Coming in second is The Devil. I prefer to call it by its Korean name, Mawang, because… well, “devil” just brings up all sorts of connotations which my mother doesn’t like. (See, mom, I’m not such a rebel after all.^^)
I didn’t expect Mawang to be so good. Granted it was by the same writer-PD combo of that masterpiece I loved, Resurrection/Rebirth. With the same awesome lead actor, Uhm Tae Woong. But surely nothing could top Resurrection in its genre. And then I watched Mawang. Dang! I shouldn’t have been in such a hurry to vote in dramabeans’ “How was 2007 for you?” polls. How could my original choice for best thriller or action drama come close to this? I love the premise of the plot: a mysterious mastermind orchestrating events as though directing a play. A “devil” bringing an unsuspecting cast on center stage to perform a tragedy of Shakespearian proportions, act after act after act. Everything, every little thing, just fitted together. The meanings of the tarot cards (gosh, I love all that symbolism!), the references to Dante and Rodin, the music that made my heart ached (only after I understood what the lyrics meant, lol), the unexpectedly strong acting of Ju Ji Hun, the joy of watching Uhm Tae Woong and Shin Min Ah in a comfy relationship without the teeth-gnashing theatrics that normally accompany unrequited love… I was spellbound from beginning to end.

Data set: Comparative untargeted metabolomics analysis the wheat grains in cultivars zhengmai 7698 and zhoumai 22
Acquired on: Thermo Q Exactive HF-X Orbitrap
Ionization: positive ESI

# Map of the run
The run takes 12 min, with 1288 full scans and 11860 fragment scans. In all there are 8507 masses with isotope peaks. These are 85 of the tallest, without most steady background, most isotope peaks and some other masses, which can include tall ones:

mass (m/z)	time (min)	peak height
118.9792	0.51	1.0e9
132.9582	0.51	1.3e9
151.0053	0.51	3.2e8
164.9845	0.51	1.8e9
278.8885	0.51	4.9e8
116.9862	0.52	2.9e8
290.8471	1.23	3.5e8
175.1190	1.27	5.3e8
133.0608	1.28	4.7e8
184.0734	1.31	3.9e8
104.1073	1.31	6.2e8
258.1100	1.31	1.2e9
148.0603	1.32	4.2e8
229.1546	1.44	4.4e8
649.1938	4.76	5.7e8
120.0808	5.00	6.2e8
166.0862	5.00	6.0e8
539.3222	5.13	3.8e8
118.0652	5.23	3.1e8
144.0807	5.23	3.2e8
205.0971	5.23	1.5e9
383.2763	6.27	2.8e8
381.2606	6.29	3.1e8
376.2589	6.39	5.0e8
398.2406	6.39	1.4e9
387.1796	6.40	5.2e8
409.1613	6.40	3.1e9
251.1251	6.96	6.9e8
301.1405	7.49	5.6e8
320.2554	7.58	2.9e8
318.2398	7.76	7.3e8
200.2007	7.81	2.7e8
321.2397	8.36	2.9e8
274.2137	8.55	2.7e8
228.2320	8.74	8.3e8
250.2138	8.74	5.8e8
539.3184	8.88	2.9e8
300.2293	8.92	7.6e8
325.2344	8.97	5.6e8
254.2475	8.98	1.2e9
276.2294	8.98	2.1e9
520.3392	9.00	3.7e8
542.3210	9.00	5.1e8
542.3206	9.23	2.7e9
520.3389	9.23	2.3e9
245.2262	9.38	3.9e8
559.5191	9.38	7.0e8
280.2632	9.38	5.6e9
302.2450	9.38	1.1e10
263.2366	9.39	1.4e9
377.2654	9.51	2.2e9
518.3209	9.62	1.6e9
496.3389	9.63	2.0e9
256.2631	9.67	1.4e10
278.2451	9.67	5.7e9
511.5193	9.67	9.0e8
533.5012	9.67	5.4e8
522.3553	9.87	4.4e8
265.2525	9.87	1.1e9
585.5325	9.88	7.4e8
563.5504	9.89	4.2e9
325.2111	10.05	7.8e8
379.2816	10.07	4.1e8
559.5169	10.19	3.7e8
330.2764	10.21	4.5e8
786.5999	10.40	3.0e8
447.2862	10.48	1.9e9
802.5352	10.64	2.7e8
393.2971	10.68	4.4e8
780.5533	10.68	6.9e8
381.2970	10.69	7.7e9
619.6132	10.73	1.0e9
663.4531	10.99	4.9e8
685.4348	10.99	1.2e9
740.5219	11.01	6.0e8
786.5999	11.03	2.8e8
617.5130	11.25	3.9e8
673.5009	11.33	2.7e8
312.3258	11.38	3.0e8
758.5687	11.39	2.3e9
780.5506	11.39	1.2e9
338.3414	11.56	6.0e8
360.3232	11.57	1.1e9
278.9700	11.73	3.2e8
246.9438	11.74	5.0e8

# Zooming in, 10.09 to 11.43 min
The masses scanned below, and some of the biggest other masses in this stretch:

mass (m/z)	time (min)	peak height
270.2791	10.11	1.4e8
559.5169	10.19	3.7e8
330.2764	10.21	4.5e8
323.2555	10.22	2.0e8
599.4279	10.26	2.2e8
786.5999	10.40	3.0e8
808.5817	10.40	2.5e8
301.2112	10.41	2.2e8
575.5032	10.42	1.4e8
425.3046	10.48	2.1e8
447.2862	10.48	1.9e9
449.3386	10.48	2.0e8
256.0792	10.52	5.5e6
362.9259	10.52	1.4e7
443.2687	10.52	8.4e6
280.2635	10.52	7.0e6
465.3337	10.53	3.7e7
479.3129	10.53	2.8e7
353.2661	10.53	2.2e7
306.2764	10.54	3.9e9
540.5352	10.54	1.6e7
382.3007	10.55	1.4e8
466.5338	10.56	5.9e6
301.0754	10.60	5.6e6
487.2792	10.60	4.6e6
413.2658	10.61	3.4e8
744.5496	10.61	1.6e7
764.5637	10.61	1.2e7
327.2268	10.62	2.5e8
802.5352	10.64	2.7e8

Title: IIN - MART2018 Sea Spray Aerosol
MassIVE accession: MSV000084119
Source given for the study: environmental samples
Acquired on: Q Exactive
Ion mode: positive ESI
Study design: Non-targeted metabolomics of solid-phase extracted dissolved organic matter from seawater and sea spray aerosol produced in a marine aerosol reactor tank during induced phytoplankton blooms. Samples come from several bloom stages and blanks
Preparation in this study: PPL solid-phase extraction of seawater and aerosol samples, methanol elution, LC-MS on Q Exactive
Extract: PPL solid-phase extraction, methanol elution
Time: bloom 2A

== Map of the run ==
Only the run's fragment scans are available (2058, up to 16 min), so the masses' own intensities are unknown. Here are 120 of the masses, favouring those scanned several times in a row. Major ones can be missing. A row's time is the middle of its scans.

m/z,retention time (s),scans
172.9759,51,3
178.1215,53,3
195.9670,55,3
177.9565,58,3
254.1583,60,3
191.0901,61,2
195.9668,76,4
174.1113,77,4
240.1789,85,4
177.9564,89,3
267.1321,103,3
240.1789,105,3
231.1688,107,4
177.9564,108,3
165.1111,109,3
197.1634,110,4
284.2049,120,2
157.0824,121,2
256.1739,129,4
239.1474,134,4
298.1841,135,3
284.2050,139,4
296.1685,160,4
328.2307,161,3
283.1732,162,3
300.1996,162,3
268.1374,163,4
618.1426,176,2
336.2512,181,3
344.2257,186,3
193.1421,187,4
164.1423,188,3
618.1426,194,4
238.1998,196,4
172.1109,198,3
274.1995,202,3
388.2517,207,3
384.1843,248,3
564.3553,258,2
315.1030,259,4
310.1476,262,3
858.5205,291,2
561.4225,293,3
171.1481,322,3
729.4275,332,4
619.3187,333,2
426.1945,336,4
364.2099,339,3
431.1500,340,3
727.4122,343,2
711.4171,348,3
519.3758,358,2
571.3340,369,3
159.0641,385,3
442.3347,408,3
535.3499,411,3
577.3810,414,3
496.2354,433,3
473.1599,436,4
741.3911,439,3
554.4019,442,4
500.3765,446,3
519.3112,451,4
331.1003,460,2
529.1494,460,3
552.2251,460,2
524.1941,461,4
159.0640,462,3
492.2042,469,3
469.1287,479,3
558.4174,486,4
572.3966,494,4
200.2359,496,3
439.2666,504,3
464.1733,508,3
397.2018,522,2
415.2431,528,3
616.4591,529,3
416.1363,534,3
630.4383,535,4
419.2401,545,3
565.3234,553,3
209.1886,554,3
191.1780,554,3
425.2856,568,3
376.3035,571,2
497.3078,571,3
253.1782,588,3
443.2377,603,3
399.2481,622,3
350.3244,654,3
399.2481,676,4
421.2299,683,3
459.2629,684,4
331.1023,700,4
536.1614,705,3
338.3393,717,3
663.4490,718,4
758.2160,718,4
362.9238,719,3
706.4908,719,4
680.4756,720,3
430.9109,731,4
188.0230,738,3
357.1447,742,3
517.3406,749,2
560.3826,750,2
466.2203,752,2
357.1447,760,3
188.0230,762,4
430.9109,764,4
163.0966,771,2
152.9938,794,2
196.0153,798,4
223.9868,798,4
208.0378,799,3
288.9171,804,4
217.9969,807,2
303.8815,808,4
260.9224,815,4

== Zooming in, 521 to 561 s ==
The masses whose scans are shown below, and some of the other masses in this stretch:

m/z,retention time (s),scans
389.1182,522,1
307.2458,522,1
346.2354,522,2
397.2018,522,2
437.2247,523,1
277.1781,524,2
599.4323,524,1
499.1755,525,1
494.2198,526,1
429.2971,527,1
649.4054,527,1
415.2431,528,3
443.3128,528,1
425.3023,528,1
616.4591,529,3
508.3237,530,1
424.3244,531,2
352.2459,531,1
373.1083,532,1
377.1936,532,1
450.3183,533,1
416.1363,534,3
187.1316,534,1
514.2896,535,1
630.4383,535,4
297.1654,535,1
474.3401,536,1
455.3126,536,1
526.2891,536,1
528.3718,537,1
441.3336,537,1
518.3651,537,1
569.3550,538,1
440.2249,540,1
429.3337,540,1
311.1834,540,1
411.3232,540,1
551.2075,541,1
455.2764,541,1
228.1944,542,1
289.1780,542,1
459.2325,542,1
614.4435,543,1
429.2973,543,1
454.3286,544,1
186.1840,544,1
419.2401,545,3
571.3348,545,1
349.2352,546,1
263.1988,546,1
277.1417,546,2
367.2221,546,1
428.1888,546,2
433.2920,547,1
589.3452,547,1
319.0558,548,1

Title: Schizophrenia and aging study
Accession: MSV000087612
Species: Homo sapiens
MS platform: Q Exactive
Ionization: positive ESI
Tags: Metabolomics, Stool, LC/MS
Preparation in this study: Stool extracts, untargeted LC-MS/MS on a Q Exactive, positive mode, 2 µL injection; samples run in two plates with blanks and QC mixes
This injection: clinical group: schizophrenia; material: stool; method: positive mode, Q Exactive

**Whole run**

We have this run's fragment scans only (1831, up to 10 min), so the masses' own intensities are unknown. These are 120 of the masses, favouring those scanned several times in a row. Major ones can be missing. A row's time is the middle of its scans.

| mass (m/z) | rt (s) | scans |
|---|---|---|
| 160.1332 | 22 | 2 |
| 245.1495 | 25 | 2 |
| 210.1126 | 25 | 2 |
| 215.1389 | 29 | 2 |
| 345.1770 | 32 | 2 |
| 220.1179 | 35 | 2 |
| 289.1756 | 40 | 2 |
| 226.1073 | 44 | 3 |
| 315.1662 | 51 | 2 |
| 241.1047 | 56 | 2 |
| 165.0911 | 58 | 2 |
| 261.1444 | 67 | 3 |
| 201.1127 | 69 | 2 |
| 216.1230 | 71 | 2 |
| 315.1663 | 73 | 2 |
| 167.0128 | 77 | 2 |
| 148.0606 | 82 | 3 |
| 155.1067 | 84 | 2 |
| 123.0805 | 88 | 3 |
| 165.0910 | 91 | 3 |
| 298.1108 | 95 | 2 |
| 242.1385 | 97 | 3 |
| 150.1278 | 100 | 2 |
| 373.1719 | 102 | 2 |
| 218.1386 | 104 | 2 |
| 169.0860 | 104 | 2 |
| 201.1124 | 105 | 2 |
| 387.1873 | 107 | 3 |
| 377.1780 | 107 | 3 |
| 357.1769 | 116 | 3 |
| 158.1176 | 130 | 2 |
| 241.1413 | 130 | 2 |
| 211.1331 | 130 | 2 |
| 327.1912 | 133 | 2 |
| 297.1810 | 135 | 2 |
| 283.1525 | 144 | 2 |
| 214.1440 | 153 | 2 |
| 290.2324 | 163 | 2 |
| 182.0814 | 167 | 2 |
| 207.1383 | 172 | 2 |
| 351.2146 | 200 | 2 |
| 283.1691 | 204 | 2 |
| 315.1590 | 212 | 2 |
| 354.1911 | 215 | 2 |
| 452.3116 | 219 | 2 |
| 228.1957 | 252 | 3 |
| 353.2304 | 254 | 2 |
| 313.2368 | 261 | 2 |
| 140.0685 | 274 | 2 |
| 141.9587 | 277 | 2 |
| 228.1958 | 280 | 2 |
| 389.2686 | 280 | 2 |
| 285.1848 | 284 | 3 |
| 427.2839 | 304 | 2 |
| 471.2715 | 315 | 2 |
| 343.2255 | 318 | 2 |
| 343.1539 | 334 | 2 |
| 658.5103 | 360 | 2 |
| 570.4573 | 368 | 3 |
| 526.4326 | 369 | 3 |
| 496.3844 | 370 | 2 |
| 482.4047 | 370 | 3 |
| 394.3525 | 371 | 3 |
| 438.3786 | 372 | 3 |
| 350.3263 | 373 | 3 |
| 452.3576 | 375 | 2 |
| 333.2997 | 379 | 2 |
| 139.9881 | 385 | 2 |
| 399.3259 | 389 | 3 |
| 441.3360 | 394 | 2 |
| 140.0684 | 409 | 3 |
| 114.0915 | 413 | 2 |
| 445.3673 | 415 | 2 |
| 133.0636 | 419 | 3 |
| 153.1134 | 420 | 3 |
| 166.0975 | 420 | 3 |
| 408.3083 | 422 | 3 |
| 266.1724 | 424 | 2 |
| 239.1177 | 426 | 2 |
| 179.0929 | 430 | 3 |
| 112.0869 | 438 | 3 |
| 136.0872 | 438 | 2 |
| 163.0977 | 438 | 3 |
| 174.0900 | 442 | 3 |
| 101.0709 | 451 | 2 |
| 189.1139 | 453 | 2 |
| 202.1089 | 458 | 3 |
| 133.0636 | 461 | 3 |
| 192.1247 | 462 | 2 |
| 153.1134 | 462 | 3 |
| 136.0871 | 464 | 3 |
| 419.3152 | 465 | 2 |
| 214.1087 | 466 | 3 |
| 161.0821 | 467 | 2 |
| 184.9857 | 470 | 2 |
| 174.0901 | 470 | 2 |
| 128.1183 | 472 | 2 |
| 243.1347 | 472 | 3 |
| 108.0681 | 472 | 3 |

The other night I was editing the subtitles for Mixed-up Investigative Agency. I pored over the subs line by line and then out of the blue I laughed out loud. It was one of Mu Yeol’s lines (the character played by Lee Minki). A few dozen lines later, it happened again because of something that Hee Kyung said (the fortune-teller character played so wonderfully by Ye Ji Won). I didn’t have to watch the video to enjoy the sparkling wit of the dialogue; just reading the subs on notepad was enough to make me grin and giggle. That is the wonder of this little gem, so unjustly underrated and thus loved all the more fiercely by those who can appreciate its charm and cleverness. Third best drama of 2007.